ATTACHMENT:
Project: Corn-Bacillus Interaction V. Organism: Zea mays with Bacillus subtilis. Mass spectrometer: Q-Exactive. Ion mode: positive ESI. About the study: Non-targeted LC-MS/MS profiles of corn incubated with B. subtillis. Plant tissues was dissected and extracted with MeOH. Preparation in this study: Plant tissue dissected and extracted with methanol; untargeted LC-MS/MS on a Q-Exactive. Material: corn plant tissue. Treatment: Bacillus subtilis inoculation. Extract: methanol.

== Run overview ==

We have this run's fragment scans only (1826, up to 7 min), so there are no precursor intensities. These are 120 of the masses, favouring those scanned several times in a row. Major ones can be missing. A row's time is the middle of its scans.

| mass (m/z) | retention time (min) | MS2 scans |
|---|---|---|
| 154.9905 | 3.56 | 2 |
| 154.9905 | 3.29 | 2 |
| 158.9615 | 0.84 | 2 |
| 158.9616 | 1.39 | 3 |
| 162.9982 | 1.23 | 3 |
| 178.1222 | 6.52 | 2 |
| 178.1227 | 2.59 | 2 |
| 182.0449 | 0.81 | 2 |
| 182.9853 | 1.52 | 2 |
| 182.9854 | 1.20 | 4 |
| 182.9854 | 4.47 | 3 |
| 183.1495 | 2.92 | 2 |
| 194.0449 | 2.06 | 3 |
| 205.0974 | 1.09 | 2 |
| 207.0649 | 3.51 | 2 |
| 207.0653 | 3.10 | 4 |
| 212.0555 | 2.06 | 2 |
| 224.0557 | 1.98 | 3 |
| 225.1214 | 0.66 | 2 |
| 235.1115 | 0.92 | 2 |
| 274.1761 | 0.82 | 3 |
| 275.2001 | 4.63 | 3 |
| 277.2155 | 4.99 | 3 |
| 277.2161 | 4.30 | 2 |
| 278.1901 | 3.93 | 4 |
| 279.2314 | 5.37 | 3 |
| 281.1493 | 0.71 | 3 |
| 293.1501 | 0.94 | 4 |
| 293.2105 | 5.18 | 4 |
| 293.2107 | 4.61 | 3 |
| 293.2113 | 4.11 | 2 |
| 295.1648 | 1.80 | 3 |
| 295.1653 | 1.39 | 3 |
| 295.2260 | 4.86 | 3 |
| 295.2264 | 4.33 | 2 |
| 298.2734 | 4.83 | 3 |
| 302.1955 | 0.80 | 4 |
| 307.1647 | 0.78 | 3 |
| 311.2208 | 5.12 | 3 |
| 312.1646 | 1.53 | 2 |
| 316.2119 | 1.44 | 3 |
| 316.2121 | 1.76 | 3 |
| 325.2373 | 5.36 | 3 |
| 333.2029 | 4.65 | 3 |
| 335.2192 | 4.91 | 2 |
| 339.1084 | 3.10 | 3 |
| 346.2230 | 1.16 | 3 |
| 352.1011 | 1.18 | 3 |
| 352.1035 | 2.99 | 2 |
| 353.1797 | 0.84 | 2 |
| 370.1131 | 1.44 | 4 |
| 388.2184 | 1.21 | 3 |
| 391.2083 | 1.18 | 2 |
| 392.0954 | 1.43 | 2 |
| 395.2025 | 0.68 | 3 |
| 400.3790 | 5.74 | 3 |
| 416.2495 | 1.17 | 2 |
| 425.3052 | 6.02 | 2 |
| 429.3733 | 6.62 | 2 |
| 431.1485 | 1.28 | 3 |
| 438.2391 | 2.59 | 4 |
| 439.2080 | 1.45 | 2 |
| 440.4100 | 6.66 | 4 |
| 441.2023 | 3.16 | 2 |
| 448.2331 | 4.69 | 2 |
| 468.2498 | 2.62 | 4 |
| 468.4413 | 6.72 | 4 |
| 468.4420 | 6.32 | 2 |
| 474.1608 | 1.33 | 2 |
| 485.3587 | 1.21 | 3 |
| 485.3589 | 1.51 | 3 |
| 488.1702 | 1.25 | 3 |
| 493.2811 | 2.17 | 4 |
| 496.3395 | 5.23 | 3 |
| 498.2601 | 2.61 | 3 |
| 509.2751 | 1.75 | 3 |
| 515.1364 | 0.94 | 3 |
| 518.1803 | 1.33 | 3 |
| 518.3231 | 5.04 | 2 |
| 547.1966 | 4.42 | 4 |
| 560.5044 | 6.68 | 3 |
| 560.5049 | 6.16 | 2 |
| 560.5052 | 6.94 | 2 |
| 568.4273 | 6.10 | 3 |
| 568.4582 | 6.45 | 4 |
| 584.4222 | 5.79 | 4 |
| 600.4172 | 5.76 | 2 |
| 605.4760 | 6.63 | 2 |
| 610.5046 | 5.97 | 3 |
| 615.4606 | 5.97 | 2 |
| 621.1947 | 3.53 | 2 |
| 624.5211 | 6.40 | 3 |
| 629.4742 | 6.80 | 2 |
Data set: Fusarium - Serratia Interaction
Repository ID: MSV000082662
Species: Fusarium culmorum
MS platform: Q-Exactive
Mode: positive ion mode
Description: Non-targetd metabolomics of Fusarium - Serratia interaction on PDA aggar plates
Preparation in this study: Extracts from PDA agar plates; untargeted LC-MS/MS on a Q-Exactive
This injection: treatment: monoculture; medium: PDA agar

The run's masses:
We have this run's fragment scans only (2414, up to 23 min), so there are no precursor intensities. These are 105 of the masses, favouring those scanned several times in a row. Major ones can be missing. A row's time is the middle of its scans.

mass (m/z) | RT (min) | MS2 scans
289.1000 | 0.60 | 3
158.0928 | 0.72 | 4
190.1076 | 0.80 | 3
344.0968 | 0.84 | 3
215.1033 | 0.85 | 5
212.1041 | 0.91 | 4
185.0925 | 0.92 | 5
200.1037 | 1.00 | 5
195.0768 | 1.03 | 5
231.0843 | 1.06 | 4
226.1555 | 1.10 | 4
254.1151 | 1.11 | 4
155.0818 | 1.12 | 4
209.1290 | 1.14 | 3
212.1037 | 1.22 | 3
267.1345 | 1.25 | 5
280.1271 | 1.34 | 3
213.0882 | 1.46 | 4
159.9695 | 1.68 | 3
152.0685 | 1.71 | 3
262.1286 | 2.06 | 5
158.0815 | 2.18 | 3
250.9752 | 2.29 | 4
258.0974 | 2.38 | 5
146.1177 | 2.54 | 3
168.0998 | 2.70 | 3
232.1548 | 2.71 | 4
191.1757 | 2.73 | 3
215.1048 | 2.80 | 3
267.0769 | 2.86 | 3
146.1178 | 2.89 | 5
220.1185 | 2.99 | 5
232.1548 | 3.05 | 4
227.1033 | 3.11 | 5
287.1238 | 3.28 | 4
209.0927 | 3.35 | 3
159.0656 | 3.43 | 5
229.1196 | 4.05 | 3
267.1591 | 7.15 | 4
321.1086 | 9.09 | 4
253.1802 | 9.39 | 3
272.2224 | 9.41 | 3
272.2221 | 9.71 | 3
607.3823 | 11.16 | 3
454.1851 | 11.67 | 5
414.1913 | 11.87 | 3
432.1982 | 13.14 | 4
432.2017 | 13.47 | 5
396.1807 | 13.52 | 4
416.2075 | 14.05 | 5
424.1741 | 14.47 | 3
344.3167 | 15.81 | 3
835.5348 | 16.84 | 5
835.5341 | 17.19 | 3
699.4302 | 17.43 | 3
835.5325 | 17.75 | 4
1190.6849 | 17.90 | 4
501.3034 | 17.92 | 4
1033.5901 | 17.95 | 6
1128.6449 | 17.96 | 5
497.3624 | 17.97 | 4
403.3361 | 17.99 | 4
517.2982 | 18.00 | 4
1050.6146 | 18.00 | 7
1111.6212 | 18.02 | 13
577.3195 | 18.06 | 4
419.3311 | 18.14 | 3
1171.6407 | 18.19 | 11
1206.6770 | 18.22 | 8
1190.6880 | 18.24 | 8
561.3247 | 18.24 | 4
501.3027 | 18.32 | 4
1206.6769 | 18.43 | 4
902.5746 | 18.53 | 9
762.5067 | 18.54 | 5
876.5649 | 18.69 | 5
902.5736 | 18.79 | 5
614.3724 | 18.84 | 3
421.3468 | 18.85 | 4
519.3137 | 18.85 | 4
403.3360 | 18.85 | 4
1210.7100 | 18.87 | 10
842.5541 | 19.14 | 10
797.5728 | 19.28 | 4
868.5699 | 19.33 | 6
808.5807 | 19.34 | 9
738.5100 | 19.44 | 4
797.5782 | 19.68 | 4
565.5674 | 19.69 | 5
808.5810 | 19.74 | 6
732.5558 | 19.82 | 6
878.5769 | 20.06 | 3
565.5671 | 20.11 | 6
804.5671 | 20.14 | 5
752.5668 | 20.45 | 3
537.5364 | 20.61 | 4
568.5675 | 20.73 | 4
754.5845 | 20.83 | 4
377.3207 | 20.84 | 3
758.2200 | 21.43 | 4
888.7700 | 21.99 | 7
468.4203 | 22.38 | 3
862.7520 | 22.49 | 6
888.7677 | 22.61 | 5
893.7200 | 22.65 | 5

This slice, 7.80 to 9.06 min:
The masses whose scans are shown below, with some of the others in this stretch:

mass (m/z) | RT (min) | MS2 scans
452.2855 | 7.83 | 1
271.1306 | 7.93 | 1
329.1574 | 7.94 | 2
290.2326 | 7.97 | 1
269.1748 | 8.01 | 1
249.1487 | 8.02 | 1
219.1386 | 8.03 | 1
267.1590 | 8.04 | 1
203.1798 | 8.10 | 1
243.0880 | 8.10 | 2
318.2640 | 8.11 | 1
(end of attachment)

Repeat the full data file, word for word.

Project: Corn-Bacillus Interaction V. Organism: Zea mays with Bacillus subtilis. Mass spectrometer: Q-Exactive. Ion mode: positive ESI. About the study: Non-targeted LC-MS/MS profiles of corn incubated with B. subtillis. Plant tissues was dissected and extracted with MeOH. Preparation in this study: Plant tissue dissected and extracted with methanol; untargeted LC-MS/MS on a Q-Exactive. Material: corn plant tissue. Treatment: Bacillus subtilis inoculation. Extract: methanol.

== Run overview ==

We have this run's fragment scans only (1826, up to 7 min), so there are no precursor intensities. These are 120 of the masses, favouring those scanned several times in a row. Major ones can be missing. A row's time is the middle of its scans.

| mass (m/z) | retention time (min) | MS2 scans |
|---|---|---|
| 154.9905 | 3.56 | 2 |
| 154.9905 | 3.29 | 2 |
| 158.9615 | 0.84 | 2 |
| 158.9616 | 1.39 | 3 |
| 162.9982 | 1.23 | 3 |
| 178.1222 | 6.52 | 2 |
| 178.1227 | 2.59 | 2 |
| 182.0449 | 0.81 | 2 |
| 182.9853 | 1.52 | 2 |
| 182.9854 | 1.20 | 4 |
| 182.9854 | 4.47 | 3 |
| 183.1495 | 2.92 | 2 |
| 194.0449 | 2.06 | 3 |
| 205.0974 | 1.09 | 2 |
| 207.0649 | 3.51 | 2 |
| 207.0653 | 3.10 | 4 |
| 212.0555 | 2.06 | 2 |
| 224.0557 | 1.98 | 3 |
| 225.1214 | 0.66 | 2 |
| 235.1115 | 0.92 | 2 |
| 274.1761 | 0.82 | 3 |
| 275.2001 | 4.63 | 3 |
| 277.2155 | 4.99 | 3 |
| 277.2161 | 4.30 | 2 |
| 278.1901 | 3.93 | 4 |
| 279.2314 | 5.37 | 3 |
| 281.1493 | 0.71 | 3 |
| 293.1501 | 0.94 | 4 |
| 293.2105 | 5.18 | 4 |
| 293.2107 | 4.61 | 3 |
| 293.2113 | 4.11 | 2 |
| 295.1648 | 1.80 | 3 |
| 295.1653 | 1.39 | 3 |
| 295.2260 | 4.86 | 3 |
| 295.2264 | 4.33 | 2 |
| 298.2734 | 4.83 | 3 |
| 302.1955 | 0.80 | 4 |
| 307.1647 | 0.78 | 3 |
| 311.2208 | 5.12 | 3 |
| 312.1646 | 1.53 | 2 |
| 316.2119 | 1.44 | 3 |
| 316.2121 | 1.76 | 3 |
| 325.2373 | 5.36 | 3 |
| 333.2029 | 4.65 | 3 |
| 335.2192 | 4.91 | 2 |
| 339.1084 | 3.10 | 3 |
| 346.2230 | 1.16 | 3 |
| 352.1011 | 1.18 | 3 |
| 352.1035 | 2.99 | 2 |
| 353.1797 | 0.84 | 2 |
| 370.1131 | 1.44 | 4 |
| 388.2184 | 1.21 | 3 |
| 391.2083 | 1.18 | 2 |
| 392.0954 | 1.43 | 2 |
| 395.2025 | 0.68 | 3 |
| 400.3790 | 5.74 | 3 |
| 416.2495 | 1.17 | 2 |
| 425.3052 | 6.02 | 2 |
| 429.3733 | 6.62 | 2 |
| 431.1485 | 1.28 | 3 |
| 438.2391 | 2.59 | 4 |
| 439.2080 | 1.45 | 2 |
| 440.4100 | 6.66 | 4 |
| 441.2023 | 3.16 | 2 |
| 448.2331 | 4.69 | 2 |
| 468.2498 | 2.62 | 4 |
| 468.4413 | 6.72 | 4 |
| 468.4420 | 6.32 | 2 |
| 474.1608 | 1.33 | 2 |
| 485.3587 | 1.21 | 3 |
| 485.3589 | 1.51 | 3 |
| 488.1702 | 1.25 | 3 |
| 493.2811 | 2.17 | 4 |
| 496.3395 | 5.23 | 3 |
| 498.2601 | 2.61 | 3 |
| 509.2751 | 1.75 | 3 |
| 515.1364 | 0.94 | 3 |
| 518.1803 | 1.33 | 3 |
| 518.3231 | 5.04 | 2 |
| 547.1966 | 4.42 | 4 |
| 560.5044 | 6.68 | 3 |
| 560.5049 | 6.16 | 2 |
| 560.5052 | 6.94 | 2 |
| 568.4273 | 6.10 | 3 |
| 568.4582 | 6.45 | 4 |
| 584.4222 | 5.79 | 4 |
| 600.4172 | 5.76 | 2 |
| 605.4760 | 6.63 | 2 |
| 610.5046 | 5.97 | 3 |
| 615.4606 | 5.97 | 2 |
| 621.1947 | 3.53 | 2 |
| 624.5211 | 6.40 | 3 |
| 629.4742 | 6.80 | 2 |
Data set: Fusarium - Serratia Interaction
Repository ID: MSV000082662
Species: Fusarium culmorum
MS platform: Q-Exactive
Mode: positive ion mode
Description: Non-targetd metabolomics of Fusarium - Serratia interaction on PDA aggar plates
Preparation in this study: Extracts from PDA agar plates; untargeted LC-MS/MS on a Q-Exactive
This injection: treatment: monoculture; medium: PDA agar

The run's masses:
We have this run's fragment scans only (2414, up to 23 min), so there are no precursor intensities. These are 105 of the masses, favouring those scanned several times in a row. Major ones can be missing. A row's time is the middle of its scans.

mass (m/z) | RT (min) | MS2 scans
289.1000 | 0.60 | 3
158.0928 | 0.72 | 4
190.1076 | 0.80 | 3
344.0968 | 0.84 | 3
215.1033 | 0.85 | 5
212.1041 | 0.91 | 4
185.0925 | 0.92 | 5
200.1037 | 1.00 | 5
195.0768 | 1.03 | 5
231.0843 | 1.06 | 4
226.1555 | 1.10 | 4
254.1151 | 1.11 | 4
155.0818 | 1.12 | 4
209.1290 | 1.14 | 3
212.1037 | 1.22 | 3
267.1345 | 1.25 | 5
280.1271 | 1.34 | 3
213.0882 | 1.46 | 4
159.9695 | 1.68 | 3
152.0685 | 1.71 | 3
262.1286 | 2.06 | 5
158.0815 | 2.18 | 3
250.9752 | 2.29 | 4
258.0974 | 2.38 | 5
146.1177 | 2.54 | 3
168.0998 | 2.70 | 3
232.1548 | 2.71 | 4
191.1757 | 2.73 | 3
215.1048 | 2.80 | 3
267.0769 | 2.86 | 3
146.1178 | 2.89 | 5
220.1185 | 2.99 | 5
232.1548 | 3.05 | 4
227.1033 | 3.11 | 5
287.1238 | 3.28 | 4
209.0927 | 3.35 | 3
159.0656 | 3.43 | 5
229.1196 | 4.05 | 3
267.1591 | 7.15 | 4
321.1086 | 9.09 | 4
253.1802 | 9.39 | 3
272.2224 | 9.41 | 3
272.2221 | 9.71 | 3
607.3823 | 11.16 | 3
454.1851 | 11.67 | 5
414.1913 | 11.87 | 3
432.1982 | 13.14 | 4
432.2017 | 13.47 | 5
396.1807 | 13.52 | 4
416.2075 | 14.05 | 5
424.1741 | 14.47 | 3
344.3167 | 15.81 | 3
835.5348 | 16.84 | 5
835.5341 | 17.19 | 3
699.4302 | 17.43 | 3
835.5325 | 17.75 | 4
1190.6849 | 17.90 | 4
501.3034 | 17.92 | 4
1033.5901 | 17.95 | 6
1128.6449 | 17.96 | 5
497.3624 | 17.97 | 4
403.3361 | 17.99 | 4
517.2982 | 18.00 | 4
1050.6146 | 18.00 | 7
1111.6212 | 18.02 | 13
577.3195 | 18.06 | 4
419.3311 | 18.14 | 3
1171.6407 | 18.19 | 11
1206.6770 | 18.22 | 8
1190.6880 | 18.24 | 8
561.3247 | 18.24 | 4
501.3027 | 18.32 | 4
1206.6769 | 18.43 | 4
902.5746 | 18.53 | 9
762.5067 | 18.54 | 5
876.5649 | 18.69 | 5
902.5736 | 18.79 | 5
614.3724 | 18.84 | 3
421.3468 | 18.85 | 4
519.3137 | 18.85 | 4
403.3360 | 18.85 | 4
1210.7100 | 18.87 | 10
842.5541 | 19.14 | 10
797.5728 | 19.28 | 4
868.5699 | 19.33 | 6
808.5807 | 19.34 | 9
738.5100 | 19.44 | 4
797.5782 | 19.68 | 4
565.5674 | 19.69 | 5
808.5810 | 19.74 | 6
732.5558 | 19.82 | 6
878.5769 | 20.06 | 3
565.5671 | 20.11 | 6
804.5671 | 20.14 | 5
752.5668 | 20.45 | 3
537.5364 | 20.61 | 4
568.5675 | 20.73 | 4
754.5845 | 20.83 | 4
377.3207 | 20.84 | 3
758.2200 | 21.43 | 4
888.7700 | 21.99 | 7
468.4203 | 22.38 | 3
862.7520 | 22.49 | 6
888.7677 | 22.61 | 5
893.7200 | 22.65 | 5

This slice, 7.80 to 9.06 min:
The masses whose scans are shown below, with some of the others in this stretch:

mass (m/z) | RT (min) | MS2 scans
452.2855 | 7.83 | 1
271.1306 | 7.93 | 1
329.1574 | 7.94 | 2
290.2326 | 7.97 | 1
269.1748 | 8.01 | 1
249.1487 | 8.02 | 1
219.1386 | 8.03 | 1
267.1590 | 8.04 | 1
203.1798 | 8.10 | 1
243.0880 | 8.10 | 2
318.2640 | 8.11 | 1